Home Again 10×2: You’re gonna be all right now.


HomeAgain15.jpg

The thing about raves is that they’re shorter than rants. So I warn you right now that I don’t have much to tell you. There wasn’t a whole lot of deep observation going on as I watched this episode, just pirouettes and prancing.

You would think, you would think, that the episode where Maggie Scully dies would have left me feeling bereft and befuddled with tears. If I adored Maggie Scully, then what’s with the goofy grin on my face that won’t be suppressed?

I can’t help it. I’m home again.

I’m Special Agent Dana Scully and this is Special Agent Fox Mulder.

And we’re done here. My life is complete. That one initial shot of the two of them was worth both the eight year wait after I Want to Believe AND having to sit through all of Season 9. I actually had to fan myself. With a literal fan. It has red and pink flowers on it.

I knew within the teaser, when that classic Mark Snow soundtrack started playing, that this was the direction I personally needed to show to go in. And within the first two minutes of Mulder and Scully on the case, barring any fourth quarter fumbles, I knew this was going to be in the A range. Here’s your one chance, Fancy. Don’t let me down.

Then Petula Clark gave a post-mortem comeback performance and it was all over for me. Diegetic music hasn’t been used to send a victim to the River Styx like this since “Kill Switch” (5×11). And of course, we can’t forget the legendary use of “Wonderful! Wonderful!” in “Home” (4×3), which is what we’re obviously intended to remember.

Oh, wait. I’m sorry. I take that back. This is when it was all over.

Scully: Back in the day, didn’t we ever come across the ability to just wish someone back to life?

Mulder: I invented it. When you were in the hospital like this.

Scully: You’re a dark wizard, Mulder.

Mulder: What else is new?

Yes, we’re only halfway through, but I’m already quite certain that this will remain my favorite moment of the revival. Nay, but this dotage of mine o’erflows the measure. This may very well go down as one of my favorite Mulder/Scully moments in the entire series.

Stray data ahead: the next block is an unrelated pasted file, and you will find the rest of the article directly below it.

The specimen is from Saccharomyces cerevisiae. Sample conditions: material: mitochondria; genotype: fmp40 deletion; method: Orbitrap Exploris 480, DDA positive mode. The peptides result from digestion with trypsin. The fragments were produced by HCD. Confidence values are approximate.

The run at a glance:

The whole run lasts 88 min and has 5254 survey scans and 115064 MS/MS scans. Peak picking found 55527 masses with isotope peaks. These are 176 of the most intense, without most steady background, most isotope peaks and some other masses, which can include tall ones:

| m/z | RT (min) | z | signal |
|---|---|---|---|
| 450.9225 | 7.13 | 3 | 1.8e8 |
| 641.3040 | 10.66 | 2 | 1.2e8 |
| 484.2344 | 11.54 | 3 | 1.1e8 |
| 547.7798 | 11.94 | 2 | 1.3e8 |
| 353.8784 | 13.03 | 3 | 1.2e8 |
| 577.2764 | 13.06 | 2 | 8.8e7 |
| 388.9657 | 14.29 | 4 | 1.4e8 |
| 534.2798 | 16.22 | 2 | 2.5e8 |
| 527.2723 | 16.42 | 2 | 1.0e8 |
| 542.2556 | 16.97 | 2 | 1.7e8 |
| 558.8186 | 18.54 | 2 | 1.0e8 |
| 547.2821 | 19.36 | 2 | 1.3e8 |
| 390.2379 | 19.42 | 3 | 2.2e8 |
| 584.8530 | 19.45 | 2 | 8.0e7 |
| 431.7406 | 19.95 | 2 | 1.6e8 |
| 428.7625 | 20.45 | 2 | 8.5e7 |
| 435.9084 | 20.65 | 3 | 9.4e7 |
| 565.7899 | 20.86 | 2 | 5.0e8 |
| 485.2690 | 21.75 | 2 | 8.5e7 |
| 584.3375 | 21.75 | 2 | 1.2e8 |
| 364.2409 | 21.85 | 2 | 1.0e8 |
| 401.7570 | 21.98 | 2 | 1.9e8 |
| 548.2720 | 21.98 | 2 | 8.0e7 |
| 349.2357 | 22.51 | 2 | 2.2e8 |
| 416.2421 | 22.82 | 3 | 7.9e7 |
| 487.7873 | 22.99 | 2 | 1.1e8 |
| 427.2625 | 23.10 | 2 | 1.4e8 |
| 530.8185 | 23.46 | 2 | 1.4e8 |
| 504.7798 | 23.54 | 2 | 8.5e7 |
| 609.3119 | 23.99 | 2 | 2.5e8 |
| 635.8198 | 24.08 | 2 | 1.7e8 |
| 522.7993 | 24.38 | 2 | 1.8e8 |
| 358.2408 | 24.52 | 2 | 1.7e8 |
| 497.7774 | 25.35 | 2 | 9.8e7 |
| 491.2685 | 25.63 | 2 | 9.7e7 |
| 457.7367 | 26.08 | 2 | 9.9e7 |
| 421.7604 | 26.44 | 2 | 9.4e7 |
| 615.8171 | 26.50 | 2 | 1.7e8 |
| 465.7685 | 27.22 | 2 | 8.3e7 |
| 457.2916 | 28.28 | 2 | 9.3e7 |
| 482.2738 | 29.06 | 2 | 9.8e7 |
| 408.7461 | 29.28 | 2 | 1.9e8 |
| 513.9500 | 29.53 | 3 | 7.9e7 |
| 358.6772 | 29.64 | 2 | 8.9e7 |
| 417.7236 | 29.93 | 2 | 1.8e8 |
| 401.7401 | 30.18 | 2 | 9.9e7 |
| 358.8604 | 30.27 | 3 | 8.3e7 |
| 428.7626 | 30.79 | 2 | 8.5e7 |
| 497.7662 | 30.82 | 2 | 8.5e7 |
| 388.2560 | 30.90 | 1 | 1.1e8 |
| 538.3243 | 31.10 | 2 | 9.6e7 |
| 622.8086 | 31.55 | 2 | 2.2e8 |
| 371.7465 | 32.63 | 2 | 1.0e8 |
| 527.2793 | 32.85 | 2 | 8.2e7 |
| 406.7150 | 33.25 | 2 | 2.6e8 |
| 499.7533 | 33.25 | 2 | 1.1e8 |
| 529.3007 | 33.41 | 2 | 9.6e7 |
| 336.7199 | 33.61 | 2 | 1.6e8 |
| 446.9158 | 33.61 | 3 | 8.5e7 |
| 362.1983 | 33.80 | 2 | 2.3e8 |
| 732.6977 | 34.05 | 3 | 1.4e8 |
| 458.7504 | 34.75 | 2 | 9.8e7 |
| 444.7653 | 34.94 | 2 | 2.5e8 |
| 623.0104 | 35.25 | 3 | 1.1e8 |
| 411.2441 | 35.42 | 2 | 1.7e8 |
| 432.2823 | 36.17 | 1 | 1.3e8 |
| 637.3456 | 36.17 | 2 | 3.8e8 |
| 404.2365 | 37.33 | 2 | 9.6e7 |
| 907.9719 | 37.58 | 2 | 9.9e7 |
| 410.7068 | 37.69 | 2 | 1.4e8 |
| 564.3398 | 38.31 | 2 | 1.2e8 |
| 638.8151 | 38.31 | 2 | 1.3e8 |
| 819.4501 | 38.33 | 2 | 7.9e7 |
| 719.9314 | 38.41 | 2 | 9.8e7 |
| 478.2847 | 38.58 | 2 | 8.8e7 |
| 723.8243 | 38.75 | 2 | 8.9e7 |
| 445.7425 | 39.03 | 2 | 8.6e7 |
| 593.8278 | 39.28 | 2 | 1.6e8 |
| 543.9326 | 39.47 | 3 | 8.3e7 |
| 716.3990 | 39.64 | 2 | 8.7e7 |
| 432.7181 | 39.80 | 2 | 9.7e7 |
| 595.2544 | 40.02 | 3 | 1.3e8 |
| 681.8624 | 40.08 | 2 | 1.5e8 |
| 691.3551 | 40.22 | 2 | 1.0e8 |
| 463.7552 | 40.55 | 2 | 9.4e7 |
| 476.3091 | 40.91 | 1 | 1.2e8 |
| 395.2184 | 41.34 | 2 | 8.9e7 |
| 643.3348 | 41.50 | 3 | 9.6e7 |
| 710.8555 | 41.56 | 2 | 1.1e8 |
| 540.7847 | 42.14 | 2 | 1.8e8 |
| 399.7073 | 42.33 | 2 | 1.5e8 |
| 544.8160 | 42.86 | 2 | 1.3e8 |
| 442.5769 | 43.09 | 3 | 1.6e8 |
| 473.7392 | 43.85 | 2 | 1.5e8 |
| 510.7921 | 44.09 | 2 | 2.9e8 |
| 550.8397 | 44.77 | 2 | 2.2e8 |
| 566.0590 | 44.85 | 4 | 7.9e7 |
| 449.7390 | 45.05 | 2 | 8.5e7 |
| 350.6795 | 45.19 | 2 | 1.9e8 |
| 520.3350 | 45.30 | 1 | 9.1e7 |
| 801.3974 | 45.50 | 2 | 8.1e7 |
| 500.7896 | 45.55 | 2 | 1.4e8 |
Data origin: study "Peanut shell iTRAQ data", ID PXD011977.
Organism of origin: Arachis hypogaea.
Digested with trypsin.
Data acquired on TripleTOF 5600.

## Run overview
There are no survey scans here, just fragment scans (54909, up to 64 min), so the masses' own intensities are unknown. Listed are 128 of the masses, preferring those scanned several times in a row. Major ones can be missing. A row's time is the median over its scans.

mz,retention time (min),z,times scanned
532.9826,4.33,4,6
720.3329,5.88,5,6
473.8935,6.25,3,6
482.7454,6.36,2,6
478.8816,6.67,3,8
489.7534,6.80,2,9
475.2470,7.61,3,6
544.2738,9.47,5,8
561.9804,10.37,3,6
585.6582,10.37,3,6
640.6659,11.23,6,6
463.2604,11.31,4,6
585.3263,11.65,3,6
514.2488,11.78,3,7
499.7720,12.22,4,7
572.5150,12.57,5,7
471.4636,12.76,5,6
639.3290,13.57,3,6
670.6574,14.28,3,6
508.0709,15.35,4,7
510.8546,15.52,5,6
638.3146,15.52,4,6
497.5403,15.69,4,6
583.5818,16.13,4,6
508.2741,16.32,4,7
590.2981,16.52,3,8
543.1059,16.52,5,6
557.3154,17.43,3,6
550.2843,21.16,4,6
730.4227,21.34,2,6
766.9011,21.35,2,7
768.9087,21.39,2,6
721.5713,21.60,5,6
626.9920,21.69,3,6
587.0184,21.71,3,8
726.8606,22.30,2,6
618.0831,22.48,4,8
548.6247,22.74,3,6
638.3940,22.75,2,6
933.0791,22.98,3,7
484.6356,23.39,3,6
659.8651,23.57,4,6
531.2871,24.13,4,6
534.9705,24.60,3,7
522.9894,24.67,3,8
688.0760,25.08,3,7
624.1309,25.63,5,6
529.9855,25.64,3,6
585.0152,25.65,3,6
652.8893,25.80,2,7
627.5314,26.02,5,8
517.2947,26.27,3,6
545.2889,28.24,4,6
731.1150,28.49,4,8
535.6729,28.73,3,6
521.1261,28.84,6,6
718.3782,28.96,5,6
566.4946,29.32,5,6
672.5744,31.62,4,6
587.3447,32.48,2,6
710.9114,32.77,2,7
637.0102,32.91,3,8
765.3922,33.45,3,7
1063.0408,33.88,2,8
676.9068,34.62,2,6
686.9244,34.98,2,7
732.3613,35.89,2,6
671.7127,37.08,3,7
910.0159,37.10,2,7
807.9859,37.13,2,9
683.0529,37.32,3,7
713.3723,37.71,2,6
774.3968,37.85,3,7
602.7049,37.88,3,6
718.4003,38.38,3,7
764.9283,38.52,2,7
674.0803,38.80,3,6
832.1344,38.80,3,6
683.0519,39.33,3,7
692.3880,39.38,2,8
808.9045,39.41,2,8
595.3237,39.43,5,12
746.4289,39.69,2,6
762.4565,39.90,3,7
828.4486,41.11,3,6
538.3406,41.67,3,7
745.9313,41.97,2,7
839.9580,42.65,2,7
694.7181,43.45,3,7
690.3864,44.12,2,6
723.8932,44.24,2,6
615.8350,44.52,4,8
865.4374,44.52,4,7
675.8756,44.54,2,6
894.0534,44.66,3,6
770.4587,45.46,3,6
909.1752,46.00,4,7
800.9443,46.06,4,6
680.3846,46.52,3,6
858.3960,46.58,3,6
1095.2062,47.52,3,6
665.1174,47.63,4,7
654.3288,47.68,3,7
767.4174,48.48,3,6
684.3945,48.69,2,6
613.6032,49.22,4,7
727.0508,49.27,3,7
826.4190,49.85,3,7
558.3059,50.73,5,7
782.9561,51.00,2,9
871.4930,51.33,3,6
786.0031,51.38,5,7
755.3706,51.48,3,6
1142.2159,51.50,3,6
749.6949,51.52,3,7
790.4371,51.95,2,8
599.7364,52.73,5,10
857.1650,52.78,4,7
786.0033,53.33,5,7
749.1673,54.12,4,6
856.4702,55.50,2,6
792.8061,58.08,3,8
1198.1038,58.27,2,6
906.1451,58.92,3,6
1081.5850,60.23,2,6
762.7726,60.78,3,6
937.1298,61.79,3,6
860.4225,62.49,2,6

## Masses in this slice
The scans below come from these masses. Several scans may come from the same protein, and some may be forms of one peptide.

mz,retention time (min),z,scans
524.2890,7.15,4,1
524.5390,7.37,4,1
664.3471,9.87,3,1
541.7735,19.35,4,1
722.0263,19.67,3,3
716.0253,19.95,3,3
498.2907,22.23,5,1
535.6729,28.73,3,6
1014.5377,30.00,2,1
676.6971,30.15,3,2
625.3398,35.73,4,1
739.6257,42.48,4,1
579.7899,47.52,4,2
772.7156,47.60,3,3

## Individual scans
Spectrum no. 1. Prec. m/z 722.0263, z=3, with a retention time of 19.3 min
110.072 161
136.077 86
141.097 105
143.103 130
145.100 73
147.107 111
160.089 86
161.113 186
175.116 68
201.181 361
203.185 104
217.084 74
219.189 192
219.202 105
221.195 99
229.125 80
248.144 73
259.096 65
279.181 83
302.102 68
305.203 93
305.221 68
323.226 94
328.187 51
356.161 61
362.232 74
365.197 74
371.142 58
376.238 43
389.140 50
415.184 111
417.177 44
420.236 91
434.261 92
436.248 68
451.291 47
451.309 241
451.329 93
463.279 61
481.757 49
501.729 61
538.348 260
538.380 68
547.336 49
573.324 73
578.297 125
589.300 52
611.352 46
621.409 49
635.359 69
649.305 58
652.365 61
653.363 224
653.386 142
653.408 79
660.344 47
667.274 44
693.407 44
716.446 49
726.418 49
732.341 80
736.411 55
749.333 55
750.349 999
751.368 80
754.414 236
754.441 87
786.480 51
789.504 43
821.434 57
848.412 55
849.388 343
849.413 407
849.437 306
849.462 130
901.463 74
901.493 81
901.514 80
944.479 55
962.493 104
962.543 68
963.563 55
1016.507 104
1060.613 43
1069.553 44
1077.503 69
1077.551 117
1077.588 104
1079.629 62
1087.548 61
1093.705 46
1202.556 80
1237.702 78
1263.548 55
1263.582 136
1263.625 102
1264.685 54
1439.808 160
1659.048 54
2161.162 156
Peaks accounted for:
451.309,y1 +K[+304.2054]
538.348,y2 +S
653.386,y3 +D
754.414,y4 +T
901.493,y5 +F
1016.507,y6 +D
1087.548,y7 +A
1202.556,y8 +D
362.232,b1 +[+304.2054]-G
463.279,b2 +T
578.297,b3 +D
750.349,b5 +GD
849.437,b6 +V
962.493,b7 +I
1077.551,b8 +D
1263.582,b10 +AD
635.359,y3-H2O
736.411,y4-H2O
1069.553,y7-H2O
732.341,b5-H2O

Speaking of Mulder’s mysterious powers and mysteriously well-placed flashbacks, this probably should’ve been called “One Breath Again”. I just can’t get over the looks on their faces as they both remember the events of that episode. See? This is what I’m talking about: the way they bring their entire history into their every interaction. This is what I’ve been missing. No, some emotional context is not too much to ask for.

On that note, this very history and context is why the “breakup” as such is an exercise in dramatic futility. Their “relationship” is their history; it’s their partnership. A casual viewer can see clearly that there’s a connection here that goes as deep as the ocean, and no amount of surface level machination is going to penetrate that depth. It’s also a connection that need not be worn on the surface. It needn’t even come up in onscreen conversation as an issue, as it didn’t here and no one missed it. For Spock’s sake, no one wants to watch them play at playing house. Just let them be.

And is it just me, or is this the first time this actually feels like a natural continuation of the series proper rather than an exercise in nostalgia? I feel like tapping complete strangers on the shoulder and saying, “This is my show,” not, “This is The X-Files: Millennial Edition,” or “This is The X-Files: Alt-U Version ft. Mulder and Scully Wax Figures.”

If the characters came back last episode, the show itself is back in classic form now. Yes, it’s modern, updated and evolved. But all the round pegs are going into round holes again.

You’re responsible. If you made the problem, if it was your idea, then you’re responsible. You put it out of sight so that it wouldn’t be your problem, but you’re just as bad as the people that you hate.